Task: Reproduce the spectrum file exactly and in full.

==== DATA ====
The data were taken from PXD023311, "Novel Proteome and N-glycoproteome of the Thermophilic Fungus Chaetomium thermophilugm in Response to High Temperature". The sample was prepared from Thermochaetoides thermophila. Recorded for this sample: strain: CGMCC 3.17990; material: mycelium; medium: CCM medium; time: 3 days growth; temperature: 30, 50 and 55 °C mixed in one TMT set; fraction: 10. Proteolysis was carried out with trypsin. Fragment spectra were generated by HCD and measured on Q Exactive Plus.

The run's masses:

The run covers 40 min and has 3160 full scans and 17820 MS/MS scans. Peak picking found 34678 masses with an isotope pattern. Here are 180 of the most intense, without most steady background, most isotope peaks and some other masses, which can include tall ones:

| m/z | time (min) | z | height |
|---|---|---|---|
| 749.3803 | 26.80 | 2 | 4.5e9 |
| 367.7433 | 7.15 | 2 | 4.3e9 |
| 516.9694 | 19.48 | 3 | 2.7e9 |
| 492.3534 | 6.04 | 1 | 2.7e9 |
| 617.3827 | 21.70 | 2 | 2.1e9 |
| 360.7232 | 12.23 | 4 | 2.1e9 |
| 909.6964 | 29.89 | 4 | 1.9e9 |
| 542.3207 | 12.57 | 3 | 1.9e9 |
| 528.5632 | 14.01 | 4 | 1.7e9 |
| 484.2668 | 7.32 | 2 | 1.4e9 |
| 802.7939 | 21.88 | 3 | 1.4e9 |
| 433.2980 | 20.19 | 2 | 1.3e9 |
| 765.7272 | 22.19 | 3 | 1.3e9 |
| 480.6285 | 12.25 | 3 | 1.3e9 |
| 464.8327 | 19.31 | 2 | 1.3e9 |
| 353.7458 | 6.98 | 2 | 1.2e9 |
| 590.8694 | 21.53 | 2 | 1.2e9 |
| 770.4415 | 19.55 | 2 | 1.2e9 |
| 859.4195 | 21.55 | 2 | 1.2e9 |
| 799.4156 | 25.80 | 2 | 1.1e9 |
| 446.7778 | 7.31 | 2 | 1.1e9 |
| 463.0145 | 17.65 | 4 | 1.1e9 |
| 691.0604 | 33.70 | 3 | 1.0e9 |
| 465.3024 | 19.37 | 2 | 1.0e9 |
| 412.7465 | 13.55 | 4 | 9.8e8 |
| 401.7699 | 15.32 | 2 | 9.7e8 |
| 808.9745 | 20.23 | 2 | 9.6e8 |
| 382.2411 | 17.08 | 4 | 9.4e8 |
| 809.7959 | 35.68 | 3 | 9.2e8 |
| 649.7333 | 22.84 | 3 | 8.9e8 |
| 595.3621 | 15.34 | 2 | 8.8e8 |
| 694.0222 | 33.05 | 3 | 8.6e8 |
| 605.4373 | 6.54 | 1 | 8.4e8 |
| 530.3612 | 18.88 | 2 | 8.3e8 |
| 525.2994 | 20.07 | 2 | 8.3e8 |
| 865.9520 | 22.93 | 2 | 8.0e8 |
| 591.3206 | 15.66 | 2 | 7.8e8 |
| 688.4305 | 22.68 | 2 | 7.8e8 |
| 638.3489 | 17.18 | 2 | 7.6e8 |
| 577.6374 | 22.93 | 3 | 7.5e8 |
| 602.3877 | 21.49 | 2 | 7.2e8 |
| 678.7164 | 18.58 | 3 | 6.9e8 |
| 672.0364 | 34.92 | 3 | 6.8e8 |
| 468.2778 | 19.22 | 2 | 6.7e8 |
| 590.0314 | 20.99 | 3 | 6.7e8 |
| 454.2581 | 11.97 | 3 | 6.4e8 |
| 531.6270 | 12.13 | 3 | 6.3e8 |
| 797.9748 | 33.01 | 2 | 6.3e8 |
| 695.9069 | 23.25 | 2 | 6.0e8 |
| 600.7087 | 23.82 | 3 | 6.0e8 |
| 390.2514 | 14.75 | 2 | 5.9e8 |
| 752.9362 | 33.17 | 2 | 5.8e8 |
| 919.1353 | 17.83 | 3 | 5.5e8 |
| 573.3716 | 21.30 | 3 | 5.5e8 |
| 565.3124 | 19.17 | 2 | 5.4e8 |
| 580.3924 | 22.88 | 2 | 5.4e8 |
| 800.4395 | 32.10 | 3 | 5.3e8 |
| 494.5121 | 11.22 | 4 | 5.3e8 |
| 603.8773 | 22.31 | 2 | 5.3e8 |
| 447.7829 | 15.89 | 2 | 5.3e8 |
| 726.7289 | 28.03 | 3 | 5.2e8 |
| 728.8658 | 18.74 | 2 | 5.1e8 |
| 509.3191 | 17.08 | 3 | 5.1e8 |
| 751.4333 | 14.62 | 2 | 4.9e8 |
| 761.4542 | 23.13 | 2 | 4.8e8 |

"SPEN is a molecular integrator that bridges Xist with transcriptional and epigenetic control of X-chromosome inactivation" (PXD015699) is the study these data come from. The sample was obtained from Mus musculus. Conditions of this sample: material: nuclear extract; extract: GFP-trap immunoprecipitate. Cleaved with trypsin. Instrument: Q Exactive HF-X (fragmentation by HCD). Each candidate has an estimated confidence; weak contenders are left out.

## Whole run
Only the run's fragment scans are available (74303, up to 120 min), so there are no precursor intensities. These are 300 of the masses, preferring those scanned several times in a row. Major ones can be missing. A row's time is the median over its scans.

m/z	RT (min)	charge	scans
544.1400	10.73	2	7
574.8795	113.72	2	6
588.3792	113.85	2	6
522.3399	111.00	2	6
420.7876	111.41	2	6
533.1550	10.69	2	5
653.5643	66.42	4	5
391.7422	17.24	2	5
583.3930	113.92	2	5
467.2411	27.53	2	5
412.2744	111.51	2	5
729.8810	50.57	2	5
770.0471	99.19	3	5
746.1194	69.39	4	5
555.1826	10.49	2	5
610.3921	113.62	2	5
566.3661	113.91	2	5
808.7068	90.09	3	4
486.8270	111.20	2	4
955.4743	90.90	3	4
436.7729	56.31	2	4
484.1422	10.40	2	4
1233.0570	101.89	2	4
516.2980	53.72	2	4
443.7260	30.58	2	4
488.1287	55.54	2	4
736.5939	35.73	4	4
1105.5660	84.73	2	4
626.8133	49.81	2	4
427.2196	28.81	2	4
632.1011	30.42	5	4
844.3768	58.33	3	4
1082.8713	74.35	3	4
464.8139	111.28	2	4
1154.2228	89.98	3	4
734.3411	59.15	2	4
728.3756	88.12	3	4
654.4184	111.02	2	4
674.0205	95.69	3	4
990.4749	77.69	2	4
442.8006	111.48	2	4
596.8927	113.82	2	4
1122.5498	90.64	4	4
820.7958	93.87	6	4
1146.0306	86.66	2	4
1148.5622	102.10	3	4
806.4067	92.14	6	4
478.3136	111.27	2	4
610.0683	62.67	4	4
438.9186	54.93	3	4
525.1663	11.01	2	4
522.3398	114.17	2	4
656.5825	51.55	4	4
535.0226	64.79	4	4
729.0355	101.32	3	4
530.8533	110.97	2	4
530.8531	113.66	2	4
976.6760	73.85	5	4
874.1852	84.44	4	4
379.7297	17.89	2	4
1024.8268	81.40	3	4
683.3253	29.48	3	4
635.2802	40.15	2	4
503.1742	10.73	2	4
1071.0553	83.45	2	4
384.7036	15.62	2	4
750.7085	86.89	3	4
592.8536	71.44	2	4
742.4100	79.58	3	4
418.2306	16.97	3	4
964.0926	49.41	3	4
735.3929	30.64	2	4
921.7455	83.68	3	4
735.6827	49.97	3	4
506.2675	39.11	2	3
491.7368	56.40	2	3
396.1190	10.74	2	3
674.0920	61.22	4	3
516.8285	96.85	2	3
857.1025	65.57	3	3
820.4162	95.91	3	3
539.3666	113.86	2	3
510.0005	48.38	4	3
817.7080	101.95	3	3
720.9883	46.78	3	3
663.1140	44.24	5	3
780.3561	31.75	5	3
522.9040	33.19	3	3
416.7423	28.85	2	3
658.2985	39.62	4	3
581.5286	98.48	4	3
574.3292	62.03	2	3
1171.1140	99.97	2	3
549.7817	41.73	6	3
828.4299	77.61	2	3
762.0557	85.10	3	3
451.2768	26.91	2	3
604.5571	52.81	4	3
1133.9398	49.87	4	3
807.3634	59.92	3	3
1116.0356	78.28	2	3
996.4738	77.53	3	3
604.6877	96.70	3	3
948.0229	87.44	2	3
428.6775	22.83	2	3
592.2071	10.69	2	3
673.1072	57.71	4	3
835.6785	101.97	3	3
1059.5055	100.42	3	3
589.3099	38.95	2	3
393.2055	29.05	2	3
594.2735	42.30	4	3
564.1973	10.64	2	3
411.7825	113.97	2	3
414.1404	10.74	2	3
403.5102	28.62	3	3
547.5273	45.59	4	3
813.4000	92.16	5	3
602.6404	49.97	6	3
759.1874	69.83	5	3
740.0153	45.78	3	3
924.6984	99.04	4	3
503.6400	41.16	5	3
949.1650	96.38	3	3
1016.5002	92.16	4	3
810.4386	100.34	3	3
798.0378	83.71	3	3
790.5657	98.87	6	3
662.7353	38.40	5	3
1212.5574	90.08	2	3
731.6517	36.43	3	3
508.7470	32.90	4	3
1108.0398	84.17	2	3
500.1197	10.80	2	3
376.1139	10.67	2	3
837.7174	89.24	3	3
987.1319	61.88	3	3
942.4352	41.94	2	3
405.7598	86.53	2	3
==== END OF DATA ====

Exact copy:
The data were taken from PXD023311, "Novel Proteome and N-glycoproteome of the Thermophilic Fungus Chaetomium thermophilugm in Response to High Temperature". The sample was prepared from Thermochaetoides thermophila. Recorded for this sample: strain: CGMCC 3.17990; material: mycelium; medium: CCM medium; time: 3 days growth; temperature: 30, 50 and 55 °C mixed in one TMT set; fraction: 10. Proteolysis was carried out with trypsin. Fragment spectra were generated by HCD and measured on Q Exactive Plus.

The run's masses:

The run covers 40 min and has 3160 full scans and 17820 MS/MS scans. Peak picking found 34678 masses with an isotope pattern. Here are 180 of the most intense, without most steady background, most isotope peaks and some other masses, which can include tall ones:

| m/z | time (min) | z | height |
|---|---|---|---|
| 749.3803 | 26.80 | 2 | 4.5e9 |
| 367.7433 | 7.15 | 2 | 4.3e9 |
| 516.9694 | 19.48 | 3 | 2.7e9 |
| 492.3534 | 6.04 | 1 | 2.7e9 |
| 617.3827 | 21.70 | 2 | 2.1e9 |
| 360.7232 | 12.23 | 4 | 2.1e9 |
| 909.6964 | 29.89 | 4 | 1.9e9 |
| 542.3207 | 12.57 | 3 | 1.9e9 |
| 528.5632 | 14.01 | 4 | 1.7e9 |
| 484.2668 | 7.32 | 2 | 1.4e9 |
| 802.7939 | 21.88 | 3 | 1.4e9 |
| 433.2980 | 20.19 | 2 | 1.3e9 |
| 765.7272 | 22.19 | 3 | 1.3e9 |
| 480.6285 | 12.25 | 3 | 1.3e9 |
| 464.8327 | 19.31 | 2 | 1.3e9 |
| 353.7458 | 6.98 | 2 | 1.2e9 |
| 590.8694 | 21.53 | 2 | 1.2e9 |
| 770.4415 | 19.55 | 2 | 1.2e9 |
| 859.4195 | 21.55 | 2 | 1.2e9 |
| 799.4156 | 25.80 | 2 | 1.1e9 |
| 446.7778 | 7.31 | 2 | 1.1e9 |
| 463.0145 | 17.65 | 4 | 1.1e9 |
| 691.0604 | 33.70 | 3 | 1.0e9 |
| 465.3024 | 19.37 | 2 | 1.0e9 |
| 412.7465 | 13.55 | 4 | 9.8e8 |
| 401.7699 | 15.32 | 2 | 9.7e8 |
| 808.9745 | 20.23 | 2 | 9.6e8 |
| 382.2411 | 17.08 | 4 | 9.4e8 |
| 809.7959 | 35.68 | 3 | 9.2e8 |
| 649.7333 | 22.84 | 3 | 8.9e8 |
| 595.3621 | 15.34 | 2 | 8.8e8 |
| 694.0222 | 33.05 | 3 | 8.6e8 |
| 605.4373 | 6.54 | 1 | 8.4e8 |
| 530.3612 | 18.88 | 2 | 8.3e8 |
| 525.2994 | 20.07 | 2 | 8.3e8 |
| 865.9520 | 22.93 | 2 | 8.0e8 |
| 591.3206 | 15.66 | 2 | 7.8e8 |
| 688.4305 | 22.68 | 2 | 7.8e8 |
| 638.3489 | 17.18 | 2 | 7.6e8 |
| 577.6374 | 22.93 | 3 | 7.5e8 |
| 602.3877 | 21.49 | 2 | 7.2e8 |
| 678.7164 | 18.58 | 3 | 6.9e8 |
| 672.0364 | 34.92 | 3 | 6.8e8 |
| 468.2778 | 19.22 | 2 | 6.7e8 |
| 590.0314 | 20.99 | 3 | 6.7e8 |
| 454.2581 | 11.97 | 3 | 6.4e8 |
| 531.6270 | 12.13 | 3 | 6.3e8 |
| 797.9748 | 33.01 | 2 | 6.3e8 |
| 695.9069 | 23.25 | 2 | 6.0e8 |
| 600.7087 | 23.82 | 3 | 6.0e8 |
| 390.2514 | 14.75 | 2 | 5.9e8 |
| 752.9362 | 33.17 | 2 | 5.8e8 |
| 919.1353 | 17.83 | 3 | 5.5e8 |
| 573.3716 | 21.30 | 3 | 5.5e8 |
| 565.3124 | 19.17 | 2 | 5.4e8 |
| 580.3924 | 22.88 | 2 | 5.4e8 |
| 800.4395 | 32.10 | 3 | 5.3e8 |
| 494.5121 | 11.22 | 4 | 5.3e8 |
| 603.8773 | 22.31 | 2 | 5.3e8 |
| 447.7829 | 15.89 | 2 | 5.3e8 |
| 726.7289 | 28.03 | 3 | 5.2e8 |
| 728.8658 | 18.74 | 2 | 5.1e8 |
| 509.3191 | 17.08 | 3 | 5.1e8 |
| 751.4333 | 14.62 | 2 | 4.9e8 |
| 761.4542 | 23.13 | 2 | 4.8e8 |

"SPEN is a molecular integrator that bridges Xist with transcriptional and epigenetic control of X-chromosome inactivation" (PXD015699) is the study these data come from. The sample was obtained from Mus musculus. Conditions of this sample: material: nuclear extract; extract: GFP-trap immunoprecipitate. Cleaved with trypsin. Instrument: Q Exactive HF-X (fragmentation by HCD). Each candidate has an estimated confidence; weak contenders are left out.

## Whole run
Only the run's fragment scans are available (74303, up to 120 min), so there are no precursor intensities. These are 300 of the masses, preferring those scanned several times in a row. Major ones can be missing. A row's time is the median over its scans.

m/z	RT (min)	charge	scans
544.1400	10.73	2	7
574.8795	113.72	2	6
588.3792	113.85	2	6
522.3399	111.00	2	6
420.7876	111.41	2	6
533.1550	10.69	2	5
653.5643	66.42	4	5
391.7422	17.24	2	5
583.3930	113.92	2	5
467.2411	27.53	2	5
412.2744	111.51	2	5
729.8810	50.57	2	5
770.0471	99.19	3	5
746.1194	69.39	4	5
555.1826	10.49	2	5
610.3921	113.62	2	5
566.3661	113.91	2	5
808.7068	90.09	3	4
486.8270	111.20	2	4
955.4743	90.90	3	4
436.7729	56.31	2	4
484.1422	10.40	2	4
1233.0570	101.89	2	4
516.2980	53.72	2	4
443.7260	30.58	2	4
488.1287	55.54	2	4
736.5939	35.73	4	4
1105.5660	84.73	2	4
626.8133	49.81	2	4
427.2196	28.81	2	4
632.1011	30.42	5	4
844.3768	58.33	3	4
1082.8713	74.35	3	4
464.8139	111.28	2	4
1154.2228	89.98	3	4
734.3411	59.15	2	4
728.3756	88.12	3	4
654.4184	111.02	2	4
674.0205	95.69	3	4
990.4749	77.69	2	4
442.8006	111.48	2	4
596.8927	113.82	2	4
1122.5498	90.64	4	4
820.7958	93.87	6	4
1146.0306	86.66	2	4
1148.5622	102.10	3	4
806.4067	92.14	6	4
478.3136	111.27	2	4
610.0683	62.67	4	4
438.9186	54.93	3	4
525.1663	11.01	2	4
522.3398	114.17	2	4
656.5825	51.55	4	4
535.0226	64.79	4	4
729.0355	101.32	3	4
530.8533	110.97	2	4
530.8531	113.66	2	4
976.6760	73.85	5	4
874.1852	84.44	4	4
379.7297	17.89	2	4
1024.8268	81.40	3	4
683.3253	29.48	3	4
635.2802	40.15	2	4
503.1742	10.73	2	4
1071.0553	83.45	2	4
384.7036	15.62	2	4
750.7085	86.89	3	4
592.8536	71.44	2	4
742.4100	79.58	3	4
418.2306	16.97	3	4
964.0926	49.41	3	4
735.3929	30.64	2	4
921.7455	83.68	3	4
735.6827	49.97	3	4
506.2675	39.11	2	3
491.7368	56.40	2	3
396.1190	10.74	2	3
674.0920	61.22	4	3
516.8285	96.85	2	3
857.1025	65.57	3	3
820.4162	95.91	3	3
539.3666	113.86	2	3
510.0005	48.38	4	3
817.7080	101.95	3	3
720.9883	46.78	3	3
663.1140	44.24	5	3
780.3561	31.75	5	3
522.9040	33.19	3	3
416.7423	28.85	2	3
658.2985	39.62	4	3
581.5286	98.48	4	3
574.3292	62.03	2	3
1171.1140	99.97	2	3
549.7817	41.73	6	3
828.4299	77.61	2	3
762.0557	85.10	3	3
451.2768	26.91	2	3
604.5571	52.81	4	3
1133.9398	49.87	4	3
807.3634	59.92	3	3
1116.0356	78.28	2	3
996.4738	77.53	3	3
604.6877	96.70	3	3
948.0229	87.44	2	3
428.6775	22.83	2	3
592.2071	10.69	2	3
673.1072	57.71	4	3
835.6785	101.97	3	3
1059.5055	100.42	3	3
589.3099	38.95	2	3
393.2055	29.05	2	3
594.2735	42.30	4	3
564.1973	10.64	2	3
411.7825	113.97	2	3
414.1404	10.74	2	3
403.5102	28.62	3	3
547.5273	45.59	4	3
813.4000	92.16	5	3
602.6404	49.97	6	3
759.1874	69.83	5	3
740.0153	45.78	3	3
924.6984	99.04	4	3
503.6400	41.16	5	3
949.1650	96.38	3	3
1016.5002	92.16	4	3
810.4386	100.34	3	3
798.0378	83.71	3	3
790.5657	98.87	6	3
662.7353	38.40	5	3
1212.5574	90.08	2	3
731.6517	36.43	3	3
508.7470	32.90	4	3
1108.0398	84.17	2	3
500.1197	10.80	2	3
376.1139	10.67	2	3
837.7174	89.24	3	3
987.1319	61.88	3	3
942.4352	41.94	2	3
405.7598	86.53	2	3